University of Oulu

Brehm, N., Christl, M., Knowles, T.D.J. et al. Tree-rings reveal two strong solar proton events in 7176 and 5259 BCE. Nat Commun 13, 1196 (2022).

Tree-rings reveal two strong solar proton events in 7176 and 5259 BCE

Saved in:
Author: Brehm, Nicolas1; Christl, Marcus1; Knowles, Timothy D. J.2;
Organizations: 1Laboratory of Ion Beam Physics, ETHZ, Otto-Stern Weg 5 HPK, 8093, Zurich, Switzerland
2Bristol Radiocarbon Accelerator Mass Spectrometry Facility, Bristol University, Bristol, BS81TS, UK
3Alfred Wegener Institute, Helmholtz Centre for Polar and Marine Research, 27568, Bremerhaven, Germany
4Department of Geology – Quaternary Sciences, Lund University, 22362, Lund, Sweden
5British Antarctic Survey, Ice Dynamics and Paleoclimate, Cambridge, CB3 0ET, UK
6Albrecht von Haller Institute for Plant Sciences, Department of Palynology and Climate Dynamics, Georg-August-University, Wilhelm-Weber-Str. 2a, 37073, Göttingen, Germany
7Historic England, Cannon Bridge House, 25 Dowgate Hill, London, EC4R 2YA, UK
8Department of Geography, Universität Innsbruck, Innrain 52, 6020, Innsbruck, Austria
9Institute of Geological Sciences, University of Bern, Baltzerstrasse 1+3, 3012, Bern, Switzerland
10University of Arizona, the Laboratory for Tree-Ring Research, 1215 E. Lowell Street, Tucson, AZ, 85721-0045, USA
11Swiss Federal Research Institute WSL, Zürcherstrasse 111, 8903, Birmensdorf, Switzerland
12Laboratory of Dendrochronology, Institute of Plant and Animal Ecology, Ural Branch of Russian Academy of Sciences, 8 Marta Street, 202, Ekaterinburg, 620144, Russia
13Laboratory of Natural Science Methods in Humanities, Ural Federal University, 19 Mira Street, Ekaterinburg, 620002, Russia
14School of Natural and Built Environment, The Queen’s University, Belfast, BT7 1NN, UK
15Sodankylä Geophysical Observatory and Space Physics and Astronomy Research Unit, University of Oulu, Oulu, FIN-90014, Finland
Format: article
Version: published version
Access: open
Online Access: PDF Full Text (PDF, 1.5 MB)
Persistent link:
Language: English
Published: Springer Nature, 2022
Publish Date: 2022-05-17


The Sun sporadically produces eruptive events leading to intense fluxes of solar energetic particles (SEPs) that dramatically disrupt the near-Earth radiation environment. Such events have been directly studied for the last decades but little is known about the occurrence and magnitude of rare, extreme SEP events. Presently, a few events that produced measurable signals in cosmogenic radionuclides such as ¹⁴C, ¹⁰Be and ³⁶Cl have been found. Analyzing annual ¹⁴C concentrations in tree-rings from Switzerland, Germany, Ireland, Russia, and the USA we discovered two spikes in atmospheric ¹⁴C occurring in 7176 and 5259 BCE. The ~2% increases of atmospheric ¹⁴C recorded for both events exceed all previously known ¹⁴C peaks but after correction for the geomagnetic field, they are comparable to the largest event of this type discovered so far at 775 CE. These strong events serve as accurate time markers for the synchronization with floating tree-ring and ice core records and provide critical information on the previous occurrence of extreme solar events which may threaten modern infrastructure.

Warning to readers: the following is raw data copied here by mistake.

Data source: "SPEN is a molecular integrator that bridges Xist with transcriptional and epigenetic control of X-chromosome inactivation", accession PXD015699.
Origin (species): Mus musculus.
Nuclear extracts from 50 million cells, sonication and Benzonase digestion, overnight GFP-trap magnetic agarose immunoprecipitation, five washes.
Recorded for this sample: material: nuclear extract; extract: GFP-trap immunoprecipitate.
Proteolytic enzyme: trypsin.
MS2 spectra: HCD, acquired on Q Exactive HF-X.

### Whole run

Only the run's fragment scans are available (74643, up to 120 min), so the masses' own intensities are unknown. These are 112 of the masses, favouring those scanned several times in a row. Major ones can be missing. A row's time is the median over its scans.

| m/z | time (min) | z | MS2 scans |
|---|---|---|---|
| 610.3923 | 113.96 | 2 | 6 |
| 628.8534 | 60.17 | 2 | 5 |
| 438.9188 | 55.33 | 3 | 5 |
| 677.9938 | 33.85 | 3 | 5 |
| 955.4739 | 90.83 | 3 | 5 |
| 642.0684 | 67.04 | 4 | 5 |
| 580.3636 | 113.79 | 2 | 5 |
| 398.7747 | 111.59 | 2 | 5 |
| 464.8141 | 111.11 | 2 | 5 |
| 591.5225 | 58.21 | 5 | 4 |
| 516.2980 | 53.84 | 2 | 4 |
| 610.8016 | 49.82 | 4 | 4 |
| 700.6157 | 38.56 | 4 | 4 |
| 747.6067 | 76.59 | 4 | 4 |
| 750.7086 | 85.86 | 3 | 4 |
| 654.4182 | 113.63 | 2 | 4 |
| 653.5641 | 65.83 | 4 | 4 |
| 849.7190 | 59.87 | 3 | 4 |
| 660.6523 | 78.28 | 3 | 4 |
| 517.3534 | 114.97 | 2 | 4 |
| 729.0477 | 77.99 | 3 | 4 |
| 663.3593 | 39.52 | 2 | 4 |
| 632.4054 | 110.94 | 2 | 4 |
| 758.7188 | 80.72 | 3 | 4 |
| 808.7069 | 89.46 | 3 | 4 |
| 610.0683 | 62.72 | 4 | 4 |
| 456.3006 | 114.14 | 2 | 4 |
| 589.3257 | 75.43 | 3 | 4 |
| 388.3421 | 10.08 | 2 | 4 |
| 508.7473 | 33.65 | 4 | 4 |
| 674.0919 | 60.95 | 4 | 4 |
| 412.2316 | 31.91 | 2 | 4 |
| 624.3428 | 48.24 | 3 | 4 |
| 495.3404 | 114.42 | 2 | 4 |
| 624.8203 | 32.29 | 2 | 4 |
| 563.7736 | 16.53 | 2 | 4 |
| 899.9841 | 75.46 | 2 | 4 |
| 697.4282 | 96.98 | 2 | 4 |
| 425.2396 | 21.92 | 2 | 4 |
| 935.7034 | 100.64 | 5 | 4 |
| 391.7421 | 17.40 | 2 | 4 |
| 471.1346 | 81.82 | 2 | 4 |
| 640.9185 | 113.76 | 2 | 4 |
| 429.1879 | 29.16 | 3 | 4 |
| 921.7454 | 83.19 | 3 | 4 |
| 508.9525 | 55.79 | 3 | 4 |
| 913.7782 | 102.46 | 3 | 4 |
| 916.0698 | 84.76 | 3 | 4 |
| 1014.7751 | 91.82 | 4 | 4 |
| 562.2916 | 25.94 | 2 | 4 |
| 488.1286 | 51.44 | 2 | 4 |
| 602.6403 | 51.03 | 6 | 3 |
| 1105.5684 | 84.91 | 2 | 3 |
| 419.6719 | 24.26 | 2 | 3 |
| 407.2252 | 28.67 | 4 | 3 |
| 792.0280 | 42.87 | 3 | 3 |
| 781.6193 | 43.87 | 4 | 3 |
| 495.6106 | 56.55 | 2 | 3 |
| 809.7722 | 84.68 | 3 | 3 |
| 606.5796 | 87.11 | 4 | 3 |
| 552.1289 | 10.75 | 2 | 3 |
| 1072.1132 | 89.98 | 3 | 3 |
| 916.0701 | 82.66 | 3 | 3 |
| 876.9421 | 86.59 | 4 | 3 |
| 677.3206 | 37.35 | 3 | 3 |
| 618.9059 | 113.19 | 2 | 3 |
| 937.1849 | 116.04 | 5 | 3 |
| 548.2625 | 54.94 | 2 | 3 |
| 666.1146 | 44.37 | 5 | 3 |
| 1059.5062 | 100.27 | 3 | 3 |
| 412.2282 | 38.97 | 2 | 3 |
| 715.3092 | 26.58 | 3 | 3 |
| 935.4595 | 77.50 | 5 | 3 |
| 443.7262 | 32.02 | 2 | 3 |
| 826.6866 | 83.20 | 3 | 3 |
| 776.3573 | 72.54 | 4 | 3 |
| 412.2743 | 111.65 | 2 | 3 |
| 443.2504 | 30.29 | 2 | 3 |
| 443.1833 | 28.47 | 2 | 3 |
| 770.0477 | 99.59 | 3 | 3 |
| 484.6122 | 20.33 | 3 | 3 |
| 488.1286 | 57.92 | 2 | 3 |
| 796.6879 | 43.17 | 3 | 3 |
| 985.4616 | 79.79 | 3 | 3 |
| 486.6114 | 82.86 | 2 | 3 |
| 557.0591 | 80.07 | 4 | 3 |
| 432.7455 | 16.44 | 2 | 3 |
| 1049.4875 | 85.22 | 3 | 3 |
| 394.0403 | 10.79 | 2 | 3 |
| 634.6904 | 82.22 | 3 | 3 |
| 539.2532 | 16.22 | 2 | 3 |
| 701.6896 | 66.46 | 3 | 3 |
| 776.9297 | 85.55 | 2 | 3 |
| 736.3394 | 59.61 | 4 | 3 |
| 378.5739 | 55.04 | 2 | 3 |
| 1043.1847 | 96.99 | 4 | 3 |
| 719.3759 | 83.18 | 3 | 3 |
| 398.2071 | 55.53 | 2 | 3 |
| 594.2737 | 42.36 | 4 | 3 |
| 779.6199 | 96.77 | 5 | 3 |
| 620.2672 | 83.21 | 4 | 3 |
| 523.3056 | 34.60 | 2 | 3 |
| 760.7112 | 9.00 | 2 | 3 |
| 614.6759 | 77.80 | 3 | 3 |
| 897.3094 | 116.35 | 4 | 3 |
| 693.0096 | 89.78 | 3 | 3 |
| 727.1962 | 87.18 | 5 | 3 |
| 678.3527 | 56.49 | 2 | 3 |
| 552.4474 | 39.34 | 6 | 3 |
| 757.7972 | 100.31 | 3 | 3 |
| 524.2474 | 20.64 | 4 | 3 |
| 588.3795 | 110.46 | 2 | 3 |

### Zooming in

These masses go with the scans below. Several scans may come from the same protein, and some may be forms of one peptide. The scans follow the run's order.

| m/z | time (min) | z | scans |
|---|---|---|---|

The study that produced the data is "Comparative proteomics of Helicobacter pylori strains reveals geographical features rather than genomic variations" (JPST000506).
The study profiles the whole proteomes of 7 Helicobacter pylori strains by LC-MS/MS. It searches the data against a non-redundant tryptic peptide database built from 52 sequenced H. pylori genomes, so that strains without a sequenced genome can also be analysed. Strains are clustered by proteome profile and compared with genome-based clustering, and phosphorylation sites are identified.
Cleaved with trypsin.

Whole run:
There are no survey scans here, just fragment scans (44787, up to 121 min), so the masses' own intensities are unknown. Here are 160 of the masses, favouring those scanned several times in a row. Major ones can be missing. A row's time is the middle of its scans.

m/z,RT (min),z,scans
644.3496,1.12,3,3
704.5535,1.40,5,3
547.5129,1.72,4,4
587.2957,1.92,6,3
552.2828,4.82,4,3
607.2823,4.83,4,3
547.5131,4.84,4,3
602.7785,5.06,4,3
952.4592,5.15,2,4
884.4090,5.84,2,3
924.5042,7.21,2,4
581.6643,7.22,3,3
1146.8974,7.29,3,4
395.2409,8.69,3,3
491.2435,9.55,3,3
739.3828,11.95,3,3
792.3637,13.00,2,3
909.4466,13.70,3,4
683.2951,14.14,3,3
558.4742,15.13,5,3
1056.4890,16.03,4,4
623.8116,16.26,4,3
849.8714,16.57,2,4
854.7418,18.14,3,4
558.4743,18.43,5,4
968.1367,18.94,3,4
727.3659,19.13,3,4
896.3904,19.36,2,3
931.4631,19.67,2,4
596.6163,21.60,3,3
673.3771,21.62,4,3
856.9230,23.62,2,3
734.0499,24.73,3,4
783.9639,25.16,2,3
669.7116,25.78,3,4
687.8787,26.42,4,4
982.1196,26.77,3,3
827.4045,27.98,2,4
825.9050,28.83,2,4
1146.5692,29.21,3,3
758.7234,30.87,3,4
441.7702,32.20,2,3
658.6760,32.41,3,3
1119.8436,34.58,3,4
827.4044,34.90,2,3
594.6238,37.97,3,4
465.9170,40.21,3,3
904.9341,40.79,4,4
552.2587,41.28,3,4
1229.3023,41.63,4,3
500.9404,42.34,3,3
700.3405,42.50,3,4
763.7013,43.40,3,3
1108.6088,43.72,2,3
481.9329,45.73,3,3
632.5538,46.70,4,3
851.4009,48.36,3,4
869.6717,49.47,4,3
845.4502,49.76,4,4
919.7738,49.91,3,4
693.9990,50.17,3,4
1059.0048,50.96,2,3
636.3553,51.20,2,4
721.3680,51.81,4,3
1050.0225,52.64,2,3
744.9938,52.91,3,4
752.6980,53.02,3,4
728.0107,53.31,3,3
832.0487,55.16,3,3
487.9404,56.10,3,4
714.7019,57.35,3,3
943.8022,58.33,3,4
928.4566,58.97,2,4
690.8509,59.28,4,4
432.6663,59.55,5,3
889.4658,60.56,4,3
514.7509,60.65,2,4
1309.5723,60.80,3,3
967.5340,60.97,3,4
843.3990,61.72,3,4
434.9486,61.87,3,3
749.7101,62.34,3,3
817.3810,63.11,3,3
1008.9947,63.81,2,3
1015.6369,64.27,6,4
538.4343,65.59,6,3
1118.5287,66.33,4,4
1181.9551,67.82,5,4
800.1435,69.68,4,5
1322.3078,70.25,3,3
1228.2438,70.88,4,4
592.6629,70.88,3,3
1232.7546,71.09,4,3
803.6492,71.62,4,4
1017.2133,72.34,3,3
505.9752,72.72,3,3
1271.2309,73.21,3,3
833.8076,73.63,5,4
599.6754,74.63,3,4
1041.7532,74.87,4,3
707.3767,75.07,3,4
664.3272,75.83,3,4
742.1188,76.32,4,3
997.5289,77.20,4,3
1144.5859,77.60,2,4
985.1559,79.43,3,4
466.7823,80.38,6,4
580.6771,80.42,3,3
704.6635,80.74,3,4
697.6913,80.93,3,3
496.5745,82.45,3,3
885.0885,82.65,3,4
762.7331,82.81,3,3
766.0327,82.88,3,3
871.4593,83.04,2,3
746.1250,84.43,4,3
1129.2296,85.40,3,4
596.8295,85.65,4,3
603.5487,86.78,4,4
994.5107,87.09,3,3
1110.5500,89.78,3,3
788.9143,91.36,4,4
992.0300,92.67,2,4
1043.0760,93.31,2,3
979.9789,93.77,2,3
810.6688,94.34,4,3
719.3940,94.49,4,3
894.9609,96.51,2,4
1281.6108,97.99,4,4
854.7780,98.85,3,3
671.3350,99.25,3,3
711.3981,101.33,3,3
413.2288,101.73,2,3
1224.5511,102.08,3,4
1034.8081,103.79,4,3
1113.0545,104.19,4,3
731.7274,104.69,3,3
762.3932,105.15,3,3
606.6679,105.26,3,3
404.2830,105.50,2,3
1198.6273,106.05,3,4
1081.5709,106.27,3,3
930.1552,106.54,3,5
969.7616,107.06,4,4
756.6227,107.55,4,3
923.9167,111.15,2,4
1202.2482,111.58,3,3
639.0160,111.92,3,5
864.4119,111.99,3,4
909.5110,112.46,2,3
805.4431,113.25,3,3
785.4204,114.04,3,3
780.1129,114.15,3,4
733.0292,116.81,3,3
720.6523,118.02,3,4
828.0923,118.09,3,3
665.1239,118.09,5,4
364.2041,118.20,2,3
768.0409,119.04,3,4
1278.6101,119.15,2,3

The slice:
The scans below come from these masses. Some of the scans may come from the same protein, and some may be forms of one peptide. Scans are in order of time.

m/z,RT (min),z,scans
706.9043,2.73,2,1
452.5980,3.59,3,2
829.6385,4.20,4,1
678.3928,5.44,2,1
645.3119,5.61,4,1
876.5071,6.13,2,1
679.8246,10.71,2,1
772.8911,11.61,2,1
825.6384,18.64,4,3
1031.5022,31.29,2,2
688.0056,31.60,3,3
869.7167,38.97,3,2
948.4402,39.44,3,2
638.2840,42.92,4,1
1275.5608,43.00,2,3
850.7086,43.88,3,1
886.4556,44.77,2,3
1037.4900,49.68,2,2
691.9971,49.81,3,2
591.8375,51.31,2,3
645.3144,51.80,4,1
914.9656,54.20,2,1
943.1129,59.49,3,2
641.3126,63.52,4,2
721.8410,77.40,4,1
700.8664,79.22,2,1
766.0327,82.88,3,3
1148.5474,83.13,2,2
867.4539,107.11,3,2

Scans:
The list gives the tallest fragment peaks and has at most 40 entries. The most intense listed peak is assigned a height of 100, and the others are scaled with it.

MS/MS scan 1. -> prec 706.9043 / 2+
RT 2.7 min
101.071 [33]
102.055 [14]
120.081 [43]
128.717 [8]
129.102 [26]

see all

Series: Nature communications
ISSN: 2041-1723
ISSN-E: 2041-1723
ISSN-L: 2041-1723
Volume: 13
Article number: 1196
DOI: 10.1038/s41467-022-28804-9
Type of Publication: A1 Journal article – refereed
Field of Science: 115 Astronomy and space science
Funding: The Laboratory of Ion Beam Physics is partially funded by its consortium partners PSI, EAWAG, and EMPA. N.B. is funded by the Swiss National Science Foundation (SNSF grant #SNF 197137). The establishment of the BRAMS Facility was jointly funded by the NERC, BBSRC and the University of Bristol and the measurements in this work were partly funded by an ERC Proof of Concept grant awarded to R.P.E. and financing E.C. postdoctoral contract (LipDat H2020 ERC-2018-PoC/812917). We thank Bisserka Gaydarska for sub-sampling the inter-laboratory replicates from M49, M234, Q2729 and Q2750, Cathy Tyers for reviewing the dating of the Irish and German samples, and Alexander Land for assistance in dating sample M49. P.F. received funding from the SNF Sinergia project CALDERA (no. 183571). R.H. is funded by Russian Science Foundation (grant # 21-14-00330). I.U. acknowledges the support from the Academy of Finland (grant 321882 ESPERA). C.L.P.’s and M.W.S.’s work on bristlecone pine was funded by the M.H. Wiener Foundation (ICCP Project). K.N. acknowledges the support provided by the Austrian Science Fund FWF (grant I-1183-N19).
Academy of Finland Grant Number: 321882
Detailed Information: 321882 (Academy of Finland Funding decision)
Copyright information: © The Author(s) 2022. This article is licensed under a Creative Commons Attribution 4.0 International License, which permits use, sharing, adaptation, distribution and reproduction in any medium or format, as long as you give appropriate credit to the original author(s) and the source, provide a link to the Creative Commons license, and indicate if changes were made. The images or other third party material in this article are included in the article’s Creative Commons license, unless indicated otherwise in a credit line to the material. If material is not included in the article’s Creative Commons license and your intended use is not permitted by statutory regulation or exceeds the permitted use, you will need to obtain permission directly from the copyright holder. To view a copy of this license, visit